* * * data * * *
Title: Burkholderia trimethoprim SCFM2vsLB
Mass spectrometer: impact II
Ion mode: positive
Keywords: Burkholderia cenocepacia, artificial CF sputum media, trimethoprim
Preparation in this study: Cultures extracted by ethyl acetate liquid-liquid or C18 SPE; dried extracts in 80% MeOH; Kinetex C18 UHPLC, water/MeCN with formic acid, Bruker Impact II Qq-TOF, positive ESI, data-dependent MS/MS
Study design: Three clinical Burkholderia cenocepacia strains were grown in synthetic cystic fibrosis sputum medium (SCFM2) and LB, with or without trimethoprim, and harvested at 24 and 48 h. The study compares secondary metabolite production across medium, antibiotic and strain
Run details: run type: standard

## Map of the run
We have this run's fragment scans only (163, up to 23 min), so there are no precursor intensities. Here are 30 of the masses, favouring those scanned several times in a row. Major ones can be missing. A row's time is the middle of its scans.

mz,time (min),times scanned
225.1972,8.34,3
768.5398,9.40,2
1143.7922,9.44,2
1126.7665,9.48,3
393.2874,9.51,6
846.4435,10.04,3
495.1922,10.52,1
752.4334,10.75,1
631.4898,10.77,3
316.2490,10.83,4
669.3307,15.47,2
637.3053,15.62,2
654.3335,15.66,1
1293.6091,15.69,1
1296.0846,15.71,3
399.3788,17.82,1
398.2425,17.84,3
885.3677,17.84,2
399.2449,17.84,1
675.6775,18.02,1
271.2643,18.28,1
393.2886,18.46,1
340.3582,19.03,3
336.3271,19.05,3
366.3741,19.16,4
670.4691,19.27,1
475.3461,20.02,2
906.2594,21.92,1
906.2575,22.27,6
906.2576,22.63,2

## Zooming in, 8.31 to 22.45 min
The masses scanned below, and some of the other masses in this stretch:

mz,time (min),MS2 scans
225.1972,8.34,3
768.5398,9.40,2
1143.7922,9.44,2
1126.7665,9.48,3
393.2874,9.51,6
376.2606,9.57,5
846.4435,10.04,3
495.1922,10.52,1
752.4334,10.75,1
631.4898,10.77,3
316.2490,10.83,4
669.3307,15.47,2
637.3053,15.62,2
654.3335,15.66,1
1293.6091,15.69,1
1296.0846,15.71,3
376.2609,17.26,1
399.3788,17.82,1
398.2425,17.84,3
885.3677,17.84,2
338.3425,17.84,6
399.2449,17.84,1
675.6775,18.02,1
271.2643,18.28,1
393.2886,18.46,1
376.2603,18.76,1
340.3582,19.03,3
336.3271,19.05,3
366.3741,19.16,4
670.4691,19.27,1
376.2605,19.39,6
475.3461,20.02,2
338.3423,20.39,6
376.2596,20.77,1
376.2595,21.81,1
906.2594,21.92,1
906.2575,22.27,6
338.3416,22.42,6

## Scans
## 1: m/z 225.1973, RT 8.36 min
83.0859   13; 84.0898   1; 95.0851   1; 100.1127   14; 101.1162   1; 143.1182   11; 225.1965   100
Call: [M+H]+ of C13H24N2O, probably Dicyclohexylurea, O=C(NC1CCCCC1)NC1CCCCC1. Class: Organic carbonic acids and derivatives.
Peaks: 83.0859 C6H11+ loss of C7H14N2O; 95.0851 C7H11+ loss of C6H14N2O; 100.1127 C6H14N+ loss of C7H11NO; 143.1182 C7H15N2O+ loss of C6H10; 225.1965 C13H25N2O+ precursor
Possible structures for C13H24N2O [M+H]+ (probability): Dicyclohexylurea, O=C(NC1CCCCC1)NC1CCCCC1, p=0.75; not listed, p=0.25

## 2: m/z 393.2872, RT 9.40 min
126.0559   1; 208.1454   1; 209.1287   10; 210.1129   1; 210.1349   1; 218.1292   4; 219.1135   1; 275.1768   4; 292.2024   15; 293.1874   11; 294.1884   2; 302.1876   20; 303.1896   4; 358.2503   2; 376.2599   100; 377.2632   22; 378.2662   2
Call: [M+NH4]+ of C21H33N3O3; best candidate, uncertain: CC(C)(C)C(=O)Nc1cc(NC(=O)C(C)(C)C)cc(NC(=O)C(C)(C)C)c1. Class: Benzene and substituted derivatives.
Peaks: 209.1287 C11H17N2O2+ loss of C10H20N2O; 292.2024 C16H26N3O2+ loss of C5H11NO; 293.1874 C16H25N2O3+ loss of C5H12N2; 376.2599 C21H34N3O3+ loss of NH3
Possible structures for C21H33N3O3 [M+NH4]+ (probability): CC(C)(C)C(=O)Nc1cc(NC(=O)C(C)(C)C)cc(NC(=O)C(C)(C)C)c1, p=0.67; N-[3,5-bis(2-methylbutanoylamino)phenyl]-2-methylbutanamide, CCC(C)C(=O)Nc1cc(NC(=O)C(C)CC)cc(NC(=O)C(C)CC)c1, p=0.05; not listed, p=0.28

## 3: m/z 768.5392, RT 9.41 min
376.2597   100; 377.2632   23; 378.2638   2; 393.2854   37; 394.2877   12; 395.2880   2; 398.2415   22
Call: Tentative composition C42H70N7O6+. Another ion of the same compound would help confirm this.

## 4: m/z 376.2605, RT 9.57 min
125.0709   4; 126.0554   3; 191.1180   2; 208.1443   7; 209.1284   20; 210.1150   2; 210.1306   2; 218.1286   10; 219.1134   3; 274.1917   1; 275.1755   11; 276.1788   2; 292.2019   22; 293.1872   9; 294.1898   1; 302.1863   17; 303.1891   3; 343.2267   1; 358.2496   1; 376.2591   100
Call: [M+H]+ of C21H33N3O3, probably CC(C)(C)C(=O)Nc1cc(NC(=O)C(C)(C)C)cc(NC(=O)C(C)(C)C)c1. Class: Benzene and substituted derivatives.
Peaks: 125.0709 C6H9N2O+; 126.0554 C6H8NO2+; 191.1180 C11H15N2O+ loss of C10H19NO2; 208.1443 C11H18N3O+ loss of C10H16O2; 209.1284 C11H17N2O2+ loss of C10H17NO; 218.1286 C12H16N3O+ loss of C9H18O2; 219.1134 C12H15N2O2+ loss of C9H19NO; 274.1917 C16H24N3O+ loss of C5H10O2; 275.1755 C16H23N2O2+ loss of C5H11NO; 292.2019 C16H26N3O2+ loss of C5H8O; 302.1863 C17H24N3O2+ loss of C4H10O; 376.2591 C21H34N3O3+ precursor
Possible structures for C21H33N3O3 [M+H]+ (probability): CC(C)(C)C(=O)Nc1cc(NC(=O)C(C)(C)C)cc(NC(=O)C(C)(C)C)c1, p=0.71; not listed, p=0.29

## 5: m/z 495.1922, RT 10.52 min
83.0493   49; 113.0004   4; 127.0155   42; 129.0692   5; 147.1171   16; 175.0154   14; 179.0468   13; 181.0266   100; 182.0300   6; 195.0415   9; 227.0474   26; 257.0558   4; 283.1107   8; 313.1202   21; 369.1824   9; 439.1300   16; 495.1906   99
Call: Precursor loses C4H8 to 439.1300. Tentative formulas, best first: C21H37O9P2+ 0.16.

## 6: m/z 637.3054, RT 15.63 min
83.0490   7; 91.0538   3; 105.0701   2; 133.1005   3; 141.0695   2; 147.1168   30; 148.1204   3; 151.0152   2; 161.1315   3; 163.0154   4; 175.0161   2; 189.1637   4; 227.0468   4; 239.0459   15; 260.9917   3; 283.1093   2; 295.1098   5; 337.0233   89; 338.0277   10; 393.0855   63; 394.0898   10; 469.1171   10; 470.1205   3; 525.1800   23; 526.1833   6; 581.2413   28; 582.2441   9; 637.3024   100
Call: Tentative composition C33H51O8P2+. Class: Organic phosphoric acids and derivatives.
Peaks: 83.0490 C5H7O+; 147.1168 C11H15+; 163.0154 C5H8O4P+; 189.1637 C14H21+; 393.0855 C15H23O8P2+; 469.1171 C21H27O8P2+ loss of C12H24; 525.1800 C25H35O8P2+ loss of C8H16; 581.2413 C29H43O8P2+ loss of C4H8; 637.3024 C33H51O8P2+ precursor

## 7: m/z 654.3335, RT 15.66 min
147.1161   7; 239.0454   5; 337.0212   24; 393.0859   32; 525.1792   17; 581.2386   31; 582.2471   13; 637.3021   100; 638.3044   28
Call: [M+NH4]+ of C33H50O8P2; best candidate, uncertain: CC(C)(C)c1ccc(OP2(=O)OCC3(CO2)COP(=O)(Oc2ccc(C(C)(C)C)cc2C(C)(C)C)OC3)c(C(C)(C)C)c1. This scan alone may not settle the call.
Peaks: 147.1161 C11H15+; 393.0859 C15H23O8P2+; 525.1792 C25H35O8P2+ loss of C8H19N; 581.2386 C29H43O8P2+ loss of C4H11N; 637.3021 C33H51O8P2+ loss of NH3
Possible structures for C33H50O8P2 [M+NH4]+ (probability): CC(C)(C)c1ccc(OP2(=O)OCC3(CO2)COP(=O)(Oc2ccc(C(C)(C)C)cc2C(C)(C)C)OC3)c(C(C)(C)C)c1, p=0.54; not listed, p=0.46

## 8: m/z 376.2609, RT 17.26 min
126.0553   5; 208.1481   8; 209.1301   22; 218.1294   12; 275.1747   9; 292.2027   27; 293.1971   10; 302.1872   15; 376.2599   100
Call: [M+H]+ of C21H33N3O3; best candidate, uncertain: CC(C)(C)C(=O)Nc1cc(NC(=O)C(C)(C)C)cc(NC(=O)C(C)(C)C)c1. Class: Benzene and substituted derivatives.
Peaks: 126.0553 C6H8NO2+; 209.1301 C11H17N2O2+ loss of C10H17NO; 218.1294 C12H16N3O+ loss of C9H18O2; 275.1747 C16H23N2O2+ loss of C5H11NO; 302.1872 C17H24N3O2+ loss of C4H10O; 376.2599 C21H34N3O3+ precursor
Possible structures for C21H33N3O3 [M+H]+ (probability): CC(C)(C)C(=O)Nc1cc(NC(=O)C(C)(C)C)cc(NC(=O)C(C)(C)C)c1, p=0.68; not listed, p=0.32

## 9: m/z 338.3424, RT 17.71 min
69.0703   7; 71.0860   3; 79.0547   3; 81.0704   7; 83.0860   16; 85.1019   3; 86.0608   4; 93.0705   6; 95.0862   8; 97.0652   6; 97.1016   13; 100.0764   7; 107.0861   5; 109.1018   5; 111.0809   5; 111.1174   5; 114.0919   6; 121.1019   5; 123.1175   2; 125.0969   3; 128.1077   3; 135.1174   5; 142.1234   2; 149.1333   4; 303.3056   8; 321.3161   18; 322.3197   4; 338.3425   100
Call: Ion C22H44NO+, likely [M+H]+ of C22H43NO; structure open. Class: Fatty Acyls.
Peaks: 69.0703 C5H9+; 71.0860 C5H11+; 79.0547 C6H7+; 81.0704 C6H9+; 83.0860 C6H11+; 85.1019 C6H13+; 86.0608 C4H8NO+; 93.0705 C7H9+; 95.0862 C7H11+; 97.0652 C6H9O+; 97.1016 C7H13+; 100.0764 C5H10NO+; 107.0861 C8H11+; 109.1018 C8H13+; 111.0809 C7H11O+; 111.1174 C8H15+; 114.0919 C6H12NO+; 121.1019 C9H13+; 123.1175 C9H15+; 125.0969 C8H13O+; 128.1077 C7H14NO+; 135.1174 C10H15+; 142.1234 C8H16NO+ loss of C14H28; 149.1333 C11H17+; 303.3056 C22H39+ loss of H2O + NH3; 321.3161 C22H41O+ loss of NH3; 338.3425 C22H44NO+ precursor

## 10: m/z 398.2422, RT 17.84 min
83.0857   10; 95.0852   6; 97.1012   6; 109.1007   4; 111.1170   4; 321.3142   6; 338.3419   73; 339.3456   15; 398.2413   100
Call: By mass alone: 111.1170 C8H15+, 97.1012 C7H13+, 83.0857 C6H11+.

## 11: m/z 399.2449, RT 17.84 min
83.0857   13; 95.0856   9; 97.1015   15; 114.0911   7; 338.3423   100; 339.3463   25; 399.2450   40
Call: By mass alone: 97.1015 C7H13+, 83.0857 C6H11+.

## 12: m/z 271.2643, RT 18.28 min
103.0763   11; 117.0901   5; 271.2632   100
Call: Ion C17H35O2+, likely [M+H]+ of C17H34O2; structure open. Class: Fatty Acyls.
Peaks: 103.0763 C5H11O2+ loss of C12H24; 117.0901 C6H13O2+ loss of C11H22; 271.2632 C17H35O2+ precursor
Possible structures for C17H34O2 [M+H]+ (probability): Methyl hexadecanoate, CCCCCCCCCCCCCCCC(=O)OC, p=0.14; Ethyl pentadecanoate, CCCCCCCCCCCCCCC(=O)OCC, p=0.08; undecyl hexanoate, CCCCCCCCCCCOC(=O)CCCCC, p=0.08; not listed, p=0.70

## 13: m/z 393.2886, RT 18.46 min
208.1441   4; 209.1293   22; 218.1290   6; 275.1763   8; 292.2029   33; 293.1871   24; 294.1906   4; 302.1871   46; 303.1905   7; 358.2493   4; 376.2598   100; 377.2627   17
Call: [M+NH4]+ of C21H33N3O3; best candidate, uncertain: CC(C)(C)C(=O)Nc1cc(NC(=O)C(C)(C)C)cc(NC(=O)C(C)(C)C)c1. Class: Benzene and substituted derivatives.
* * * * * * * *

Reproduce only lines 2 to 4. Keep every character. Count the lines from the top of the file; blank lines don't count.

Mass spectrometer: impact II
Ion mode: positive
Keywords: Burkholderia cenocepacia, artificial CF sputum media, trimethoprim